Tuesday, October 03, 2017


Waterford county board chairman, Paddy Joe Ryan. Photo: Sean Byrne.

County board chairman Paddy Joe Ryan was stunned by Saturday’s vote at Special Congress to create two provincial groups of five on a three-year trial basis. With every Munster county, apart from Limerick, backing the status quo, the 62% support received for the Central Council motion caught him by surprise.
“Waterford, Cork, Tipperary and Clare in Munster and we’re led to believe that all the hurling counties in Leinster (Kilkenny, Wexford, Laois, Offaly and Carlow) were all against it. It was forced in by the football counties basically. Absolute unbelievable disappointment.”
From next season, Waterford will fulfil two home and two away games with the top three counties progressing to the All Ireland series. Ryan shares Ger Loughnane’s concern that two big teams in Munster and two big teams in Leinster will be finished by the first weekend of June.
At the September county board meeting, club delegates were resistant to the new proposals and voted to retain the current hurling format. “It was unanimous at a well-attended meeting of the county board and nobody voted against it at the executive meeting either.” The redesigned senior football championship has ground to a halt at present with a December county final now a distinct possibility. With the new Munster series due to commence in early May, Ryan foresees further difficulties in completing club fixtures on schedule. “It’s a huge source of embarrassment to me, we have a great senior football championship and we’re struggling to finish it. I can’t see this new championship improving the situation unless, perish the thought, that we don’t make it out of the Munster round robin. It’s going to be a lot tougher on teams next year, you’ll have massive competition in Munster for three places. The clubs are definitely going to suffer. We’re not making things better for the clubs. I’m still shocked over what happened.”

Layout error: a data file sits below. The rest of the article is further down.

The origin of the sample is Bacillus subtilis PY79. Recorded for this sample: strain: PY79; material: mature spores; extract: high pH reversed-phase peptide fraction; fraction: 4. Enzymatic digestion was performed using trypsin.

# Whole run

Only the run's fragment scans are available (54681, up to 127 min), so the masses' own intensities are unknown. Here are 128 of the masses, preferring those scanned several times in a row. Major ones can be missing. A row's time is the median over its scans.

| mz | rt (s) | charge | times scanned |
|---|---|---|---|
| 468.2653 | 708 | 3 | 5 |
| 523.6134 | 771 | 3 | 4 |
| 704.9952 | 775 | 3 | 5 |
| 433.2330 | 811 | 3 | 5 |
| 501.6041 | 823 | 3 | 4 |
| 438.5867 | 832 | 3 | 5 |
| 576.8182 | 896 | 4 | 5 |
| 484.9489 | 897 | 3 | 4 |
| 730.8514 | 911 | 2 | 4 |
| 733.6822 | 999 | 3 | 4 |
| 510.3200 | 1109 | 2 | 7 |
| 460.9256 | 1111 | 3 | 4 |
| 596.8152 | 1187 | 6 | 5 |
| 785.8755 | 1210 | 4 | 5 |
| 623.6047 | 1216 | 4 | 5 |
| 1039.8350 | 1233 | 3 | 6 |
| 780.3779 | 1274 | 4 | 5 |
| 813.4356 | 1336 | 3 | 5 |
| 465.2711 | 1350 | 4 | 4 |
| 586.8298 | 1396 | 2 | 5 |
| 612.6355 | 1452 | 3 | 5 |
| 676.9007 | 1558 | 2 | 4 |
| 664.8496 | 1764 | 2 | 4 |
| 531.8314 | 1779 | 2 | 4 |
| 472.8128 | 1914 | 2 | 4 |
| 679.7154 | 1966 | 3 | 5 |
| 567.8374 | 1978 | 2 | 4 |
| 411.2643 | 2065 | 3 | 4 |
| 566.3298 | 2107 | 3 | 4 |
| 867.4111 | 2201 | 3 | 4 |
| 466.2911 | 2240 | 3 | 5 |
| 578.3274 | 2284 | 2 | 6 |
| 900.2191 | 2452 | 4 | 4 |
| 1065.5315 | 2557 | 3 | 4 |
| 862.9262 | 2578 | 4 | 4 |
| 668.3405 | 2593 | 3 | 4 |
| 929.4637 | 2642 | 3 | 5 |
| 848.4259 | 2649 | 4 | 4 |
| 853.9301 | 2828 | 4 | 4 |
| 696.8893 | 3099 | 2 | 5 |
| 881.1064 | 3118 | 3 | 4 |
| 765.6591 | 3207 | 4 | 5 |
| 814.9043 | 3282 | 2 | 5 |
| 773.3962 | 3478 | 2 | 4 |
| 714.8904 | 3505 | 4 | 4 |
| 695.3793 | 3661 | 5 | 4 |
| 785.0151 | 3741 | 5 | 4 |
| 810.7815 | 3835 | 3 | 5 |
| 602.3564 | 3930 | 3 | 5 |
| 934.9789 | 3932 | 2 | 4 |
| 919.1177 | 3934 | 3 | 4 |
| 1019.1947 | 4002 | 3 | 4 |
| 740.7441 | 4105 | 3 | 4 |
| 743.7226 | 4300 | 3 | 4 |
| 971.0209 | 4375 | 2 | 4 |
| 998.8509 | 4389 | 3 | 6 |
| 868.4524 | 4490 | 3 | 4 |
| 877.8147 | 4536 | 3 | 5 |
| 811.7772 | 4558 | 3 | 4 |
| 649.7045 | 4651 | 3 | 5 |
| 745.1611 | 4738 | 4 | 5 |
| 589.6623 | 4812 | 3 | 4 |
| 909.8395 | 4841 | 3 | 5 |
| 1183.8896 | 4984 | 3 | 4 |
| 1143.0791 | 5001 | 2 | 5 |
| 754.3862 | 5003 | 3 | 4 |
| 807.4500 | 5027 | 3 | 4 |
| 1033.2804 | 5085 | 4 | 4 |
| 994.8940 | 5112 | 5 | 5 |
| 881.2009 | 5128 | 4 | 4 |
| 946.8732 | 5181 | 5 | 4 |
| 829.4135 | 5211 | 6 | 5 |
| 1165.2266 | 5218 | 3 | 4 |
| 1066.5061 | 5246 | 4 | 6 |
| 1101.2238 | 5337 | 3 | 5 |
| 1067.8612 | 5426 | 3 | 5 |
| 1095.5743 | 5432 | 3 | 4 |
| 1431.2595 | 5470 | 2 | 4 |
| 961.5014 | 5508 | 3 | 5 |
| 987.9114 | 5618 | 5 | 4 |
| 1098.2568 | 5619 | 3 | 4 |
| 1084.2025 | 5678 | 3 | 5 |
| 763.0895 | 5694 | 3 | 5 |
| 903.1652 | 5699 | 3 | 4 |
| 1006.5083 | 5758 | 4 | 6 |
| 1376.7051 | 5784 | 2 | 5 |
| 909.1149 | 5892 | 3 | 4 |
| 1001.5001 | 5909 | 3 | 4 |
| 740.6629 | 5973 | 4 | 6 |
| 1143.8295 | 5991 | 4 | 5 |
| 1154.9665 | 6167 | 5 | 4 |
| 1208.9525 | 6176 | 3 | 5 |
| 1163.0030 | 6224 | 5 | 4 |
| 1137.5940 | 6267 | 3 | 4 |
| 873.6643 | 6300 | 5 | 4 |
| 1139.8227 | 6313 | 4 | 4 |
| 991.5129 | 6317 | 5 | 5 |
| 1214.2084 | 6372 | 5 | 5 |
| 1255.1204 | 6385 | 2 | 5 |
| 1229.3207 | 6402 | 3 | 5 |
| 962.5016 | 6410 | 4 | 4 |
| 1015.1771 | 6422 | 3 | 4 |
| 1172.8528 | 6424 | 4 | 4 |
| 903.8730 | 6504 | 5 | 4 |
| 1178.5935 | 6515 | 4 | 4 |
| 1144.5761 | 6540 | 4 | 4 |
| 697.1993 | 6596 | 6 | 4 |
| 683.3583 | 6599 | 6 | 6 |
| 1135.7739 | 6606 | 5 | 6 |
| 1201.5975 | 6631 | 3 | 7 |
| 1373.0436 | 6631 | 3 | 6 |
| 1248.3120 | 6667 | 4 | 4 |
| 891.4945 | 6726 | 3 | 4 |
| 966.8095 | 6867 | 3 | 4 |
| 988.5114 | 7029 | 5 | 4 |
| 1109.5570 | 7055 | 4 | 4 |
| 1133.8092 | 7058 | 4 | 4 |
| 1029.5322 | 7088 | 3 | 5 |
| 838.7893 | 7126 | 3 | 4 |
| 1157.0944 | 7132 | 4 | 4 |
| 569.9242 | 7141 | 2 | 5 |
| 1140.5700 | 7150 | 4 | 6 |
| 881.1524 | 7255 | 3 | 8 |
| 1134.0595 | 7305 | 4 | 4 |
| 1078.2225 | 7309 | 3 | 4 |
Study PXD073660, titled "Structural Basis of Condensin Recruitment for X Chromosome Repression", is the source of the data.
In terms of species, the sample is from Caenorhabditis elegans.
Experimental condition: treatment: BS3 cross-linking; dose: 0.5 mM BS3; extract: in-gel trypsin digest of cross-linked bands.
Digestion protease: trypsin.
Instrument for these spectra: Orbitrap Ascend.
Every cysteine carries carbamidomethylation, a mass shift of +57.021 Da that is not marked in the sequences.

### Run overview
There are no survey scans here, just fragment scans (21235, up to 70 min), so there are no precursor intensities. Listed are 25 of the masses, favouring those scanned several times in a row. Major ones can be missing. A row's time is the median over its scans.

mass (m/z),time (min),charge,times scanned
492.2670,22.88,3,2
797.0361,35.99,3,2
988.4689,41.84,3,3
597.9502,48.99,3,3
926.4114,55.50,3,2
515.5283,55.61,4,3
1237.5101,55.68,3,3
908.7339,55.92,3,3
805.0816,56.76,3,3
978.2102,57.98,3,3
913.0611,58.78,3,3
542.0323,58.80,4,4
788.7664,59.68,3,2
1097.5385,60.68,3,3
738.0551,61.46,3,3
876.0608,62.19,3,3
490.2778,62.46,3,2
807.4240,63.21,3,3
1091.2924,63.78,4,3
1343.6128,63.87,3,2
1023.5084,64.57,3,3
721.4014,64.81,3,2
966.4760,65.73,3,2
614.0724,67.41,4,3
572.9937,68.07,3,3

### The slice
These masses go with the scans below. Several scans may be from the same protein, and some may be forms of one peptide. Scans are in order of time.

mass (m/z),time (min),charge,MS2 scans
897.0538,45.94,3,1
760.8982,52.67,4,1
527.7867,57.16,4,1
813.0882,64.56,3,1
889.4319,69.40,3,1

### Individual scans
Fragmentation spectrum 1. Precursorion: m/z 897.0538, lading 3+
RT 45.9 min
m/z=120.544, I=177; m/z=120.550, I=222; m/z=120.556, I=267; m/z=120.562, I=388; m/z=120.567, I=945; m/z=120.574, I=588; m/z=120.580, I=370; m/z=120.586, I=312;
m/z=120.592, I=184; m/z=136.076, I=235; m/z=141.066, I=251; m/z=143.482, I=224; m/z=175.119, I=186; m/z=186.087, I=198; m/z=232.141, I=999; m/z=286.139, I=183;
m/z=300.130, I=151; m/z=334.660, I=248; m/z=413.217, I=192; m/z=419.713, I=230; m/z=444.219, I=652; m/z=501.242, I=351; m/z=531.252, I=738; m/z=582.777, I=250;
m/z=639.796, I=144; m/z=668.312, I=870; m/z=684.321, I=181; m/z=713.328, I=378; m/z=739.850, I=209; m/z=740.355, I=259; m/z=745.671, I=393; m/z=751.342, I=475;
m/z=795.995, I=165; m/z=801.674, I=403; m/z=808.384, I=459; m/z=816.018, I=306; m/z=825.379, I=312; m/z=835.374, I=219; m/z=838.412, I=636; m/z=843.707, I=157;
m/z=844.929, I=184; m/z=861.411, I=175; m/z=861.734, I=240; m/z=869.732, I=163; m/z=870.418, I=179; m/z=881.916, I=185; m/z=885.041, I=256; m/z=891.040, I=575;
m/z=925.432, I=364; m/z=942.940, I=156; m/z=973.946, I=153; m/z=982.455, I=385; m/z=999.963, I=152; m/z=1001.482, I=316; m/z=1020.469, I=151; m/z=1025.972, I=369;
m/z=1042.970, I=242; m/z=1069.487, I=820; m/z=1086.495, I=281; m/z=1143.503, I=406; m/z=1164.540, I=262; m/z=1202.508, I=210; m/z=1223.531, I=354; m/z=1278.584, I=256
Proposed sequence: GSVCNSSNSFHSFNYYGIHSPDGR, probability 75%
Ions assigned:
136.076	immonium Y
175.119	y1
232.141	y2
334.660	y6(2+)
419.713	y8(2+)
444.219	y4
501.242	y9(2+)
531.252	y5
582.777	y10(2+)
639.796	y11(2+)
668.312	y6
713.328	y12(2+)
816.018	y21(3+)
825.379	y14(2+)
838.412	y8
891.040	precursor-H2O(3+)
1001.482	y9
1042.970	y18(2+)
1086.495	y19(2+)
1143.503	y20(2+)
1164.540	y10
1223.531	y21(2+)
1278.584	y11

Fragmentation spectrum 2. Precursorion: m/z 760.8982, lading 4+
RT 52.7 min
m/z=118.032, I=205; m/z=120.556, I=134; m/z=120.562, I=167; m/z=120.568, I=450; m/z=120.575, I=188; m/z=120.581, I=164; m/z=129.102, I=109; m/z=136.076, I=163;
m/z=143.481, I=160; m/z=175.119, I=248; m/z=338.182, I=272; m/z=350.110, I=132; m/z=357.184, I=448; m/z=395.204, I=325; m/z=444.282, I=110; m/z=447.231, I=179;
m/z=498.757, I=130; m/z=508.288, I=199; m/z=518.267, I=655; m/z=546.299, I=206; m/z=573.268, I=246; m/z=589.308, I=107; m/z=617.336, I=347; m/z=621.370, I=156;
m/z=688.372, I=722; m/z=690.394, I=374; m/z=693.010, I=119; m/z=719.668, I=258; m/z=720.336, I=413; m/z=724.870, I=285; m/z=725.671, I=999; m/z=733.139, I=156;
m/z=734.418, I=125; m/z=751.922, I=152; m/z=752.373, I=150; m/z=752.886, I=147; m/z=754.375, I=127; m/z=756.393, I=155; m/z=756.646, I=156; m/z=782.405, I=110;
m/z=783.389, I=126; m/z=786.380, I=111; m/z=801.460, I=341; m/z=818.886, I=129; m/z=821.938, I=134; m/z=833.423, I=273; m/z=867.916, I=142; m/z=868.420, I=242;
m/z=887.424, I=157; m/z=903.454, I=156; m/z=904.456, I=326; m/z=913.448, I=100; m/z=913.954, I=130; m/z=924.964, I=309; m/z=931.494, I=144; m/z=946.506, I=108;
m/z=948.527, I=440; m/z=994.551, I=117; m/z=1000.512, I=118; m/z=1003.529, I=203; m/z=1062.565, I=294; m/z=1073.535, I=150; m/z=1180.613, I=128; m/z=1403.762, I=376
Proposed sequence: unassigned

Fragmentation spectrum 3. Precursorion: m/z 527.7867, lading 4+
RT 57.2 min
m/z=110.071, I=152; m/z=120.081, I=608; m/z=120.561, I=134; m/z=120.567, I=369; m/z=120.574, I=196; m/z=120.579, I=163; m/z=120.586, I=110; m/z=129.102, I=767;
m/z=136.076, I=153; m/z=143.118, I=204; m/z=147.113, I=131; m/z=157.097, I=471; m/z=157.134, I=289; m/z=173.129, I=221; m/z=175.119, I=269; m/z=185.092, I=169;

As regards hosting two major provincial fixtures next summer, the restricted capacity at Walsh Park concerns the chairman. “Our first preference would be to play the matches in Walsh Park but then only 12,000 people can get in there. We’ve just come out of a €650,000 debt in this county. The county board is now debt free. Clubs will be slow to go into debt again and they need a breather. We have fifty clubs and some of them are struggling. The GAA is all about clubs.”
Ryan is reluctant to burden Déise clubs but financial assistance will be sought from elsewhere to renovate the city ground. “We’re talking about redeveloping Walsh Park over the last two or three years. This is ongoing, this didn’t start now. We all know that into the future something has to be done about Walsh Park. We’ve met Croke Park and the Munster Council on numerous occasions. On the night of the homecoming in Waterford, I appealed to the politicians. We don’t expect the huge funding that Cork got from government but we would be expecting government assistance for a new stadium in Walsh Park.”
If Walsh Park isn’t ready to stage its first Munster championship match since 2003, he reckons that Waterford should have the option to choose a neutral venue. “I would expect that if Walsh Park wasn’t acceptable to the powers that be for whatever reason that we would be nominating some other ground as our home ground. We must have some say in our destination. That’s just my own opinion. This took us by surprise. I’m amazed. I think that all the major hurling counties are shocked over this with the exception of Galway, Limerick and Antrim.”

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By Tomás McCarthy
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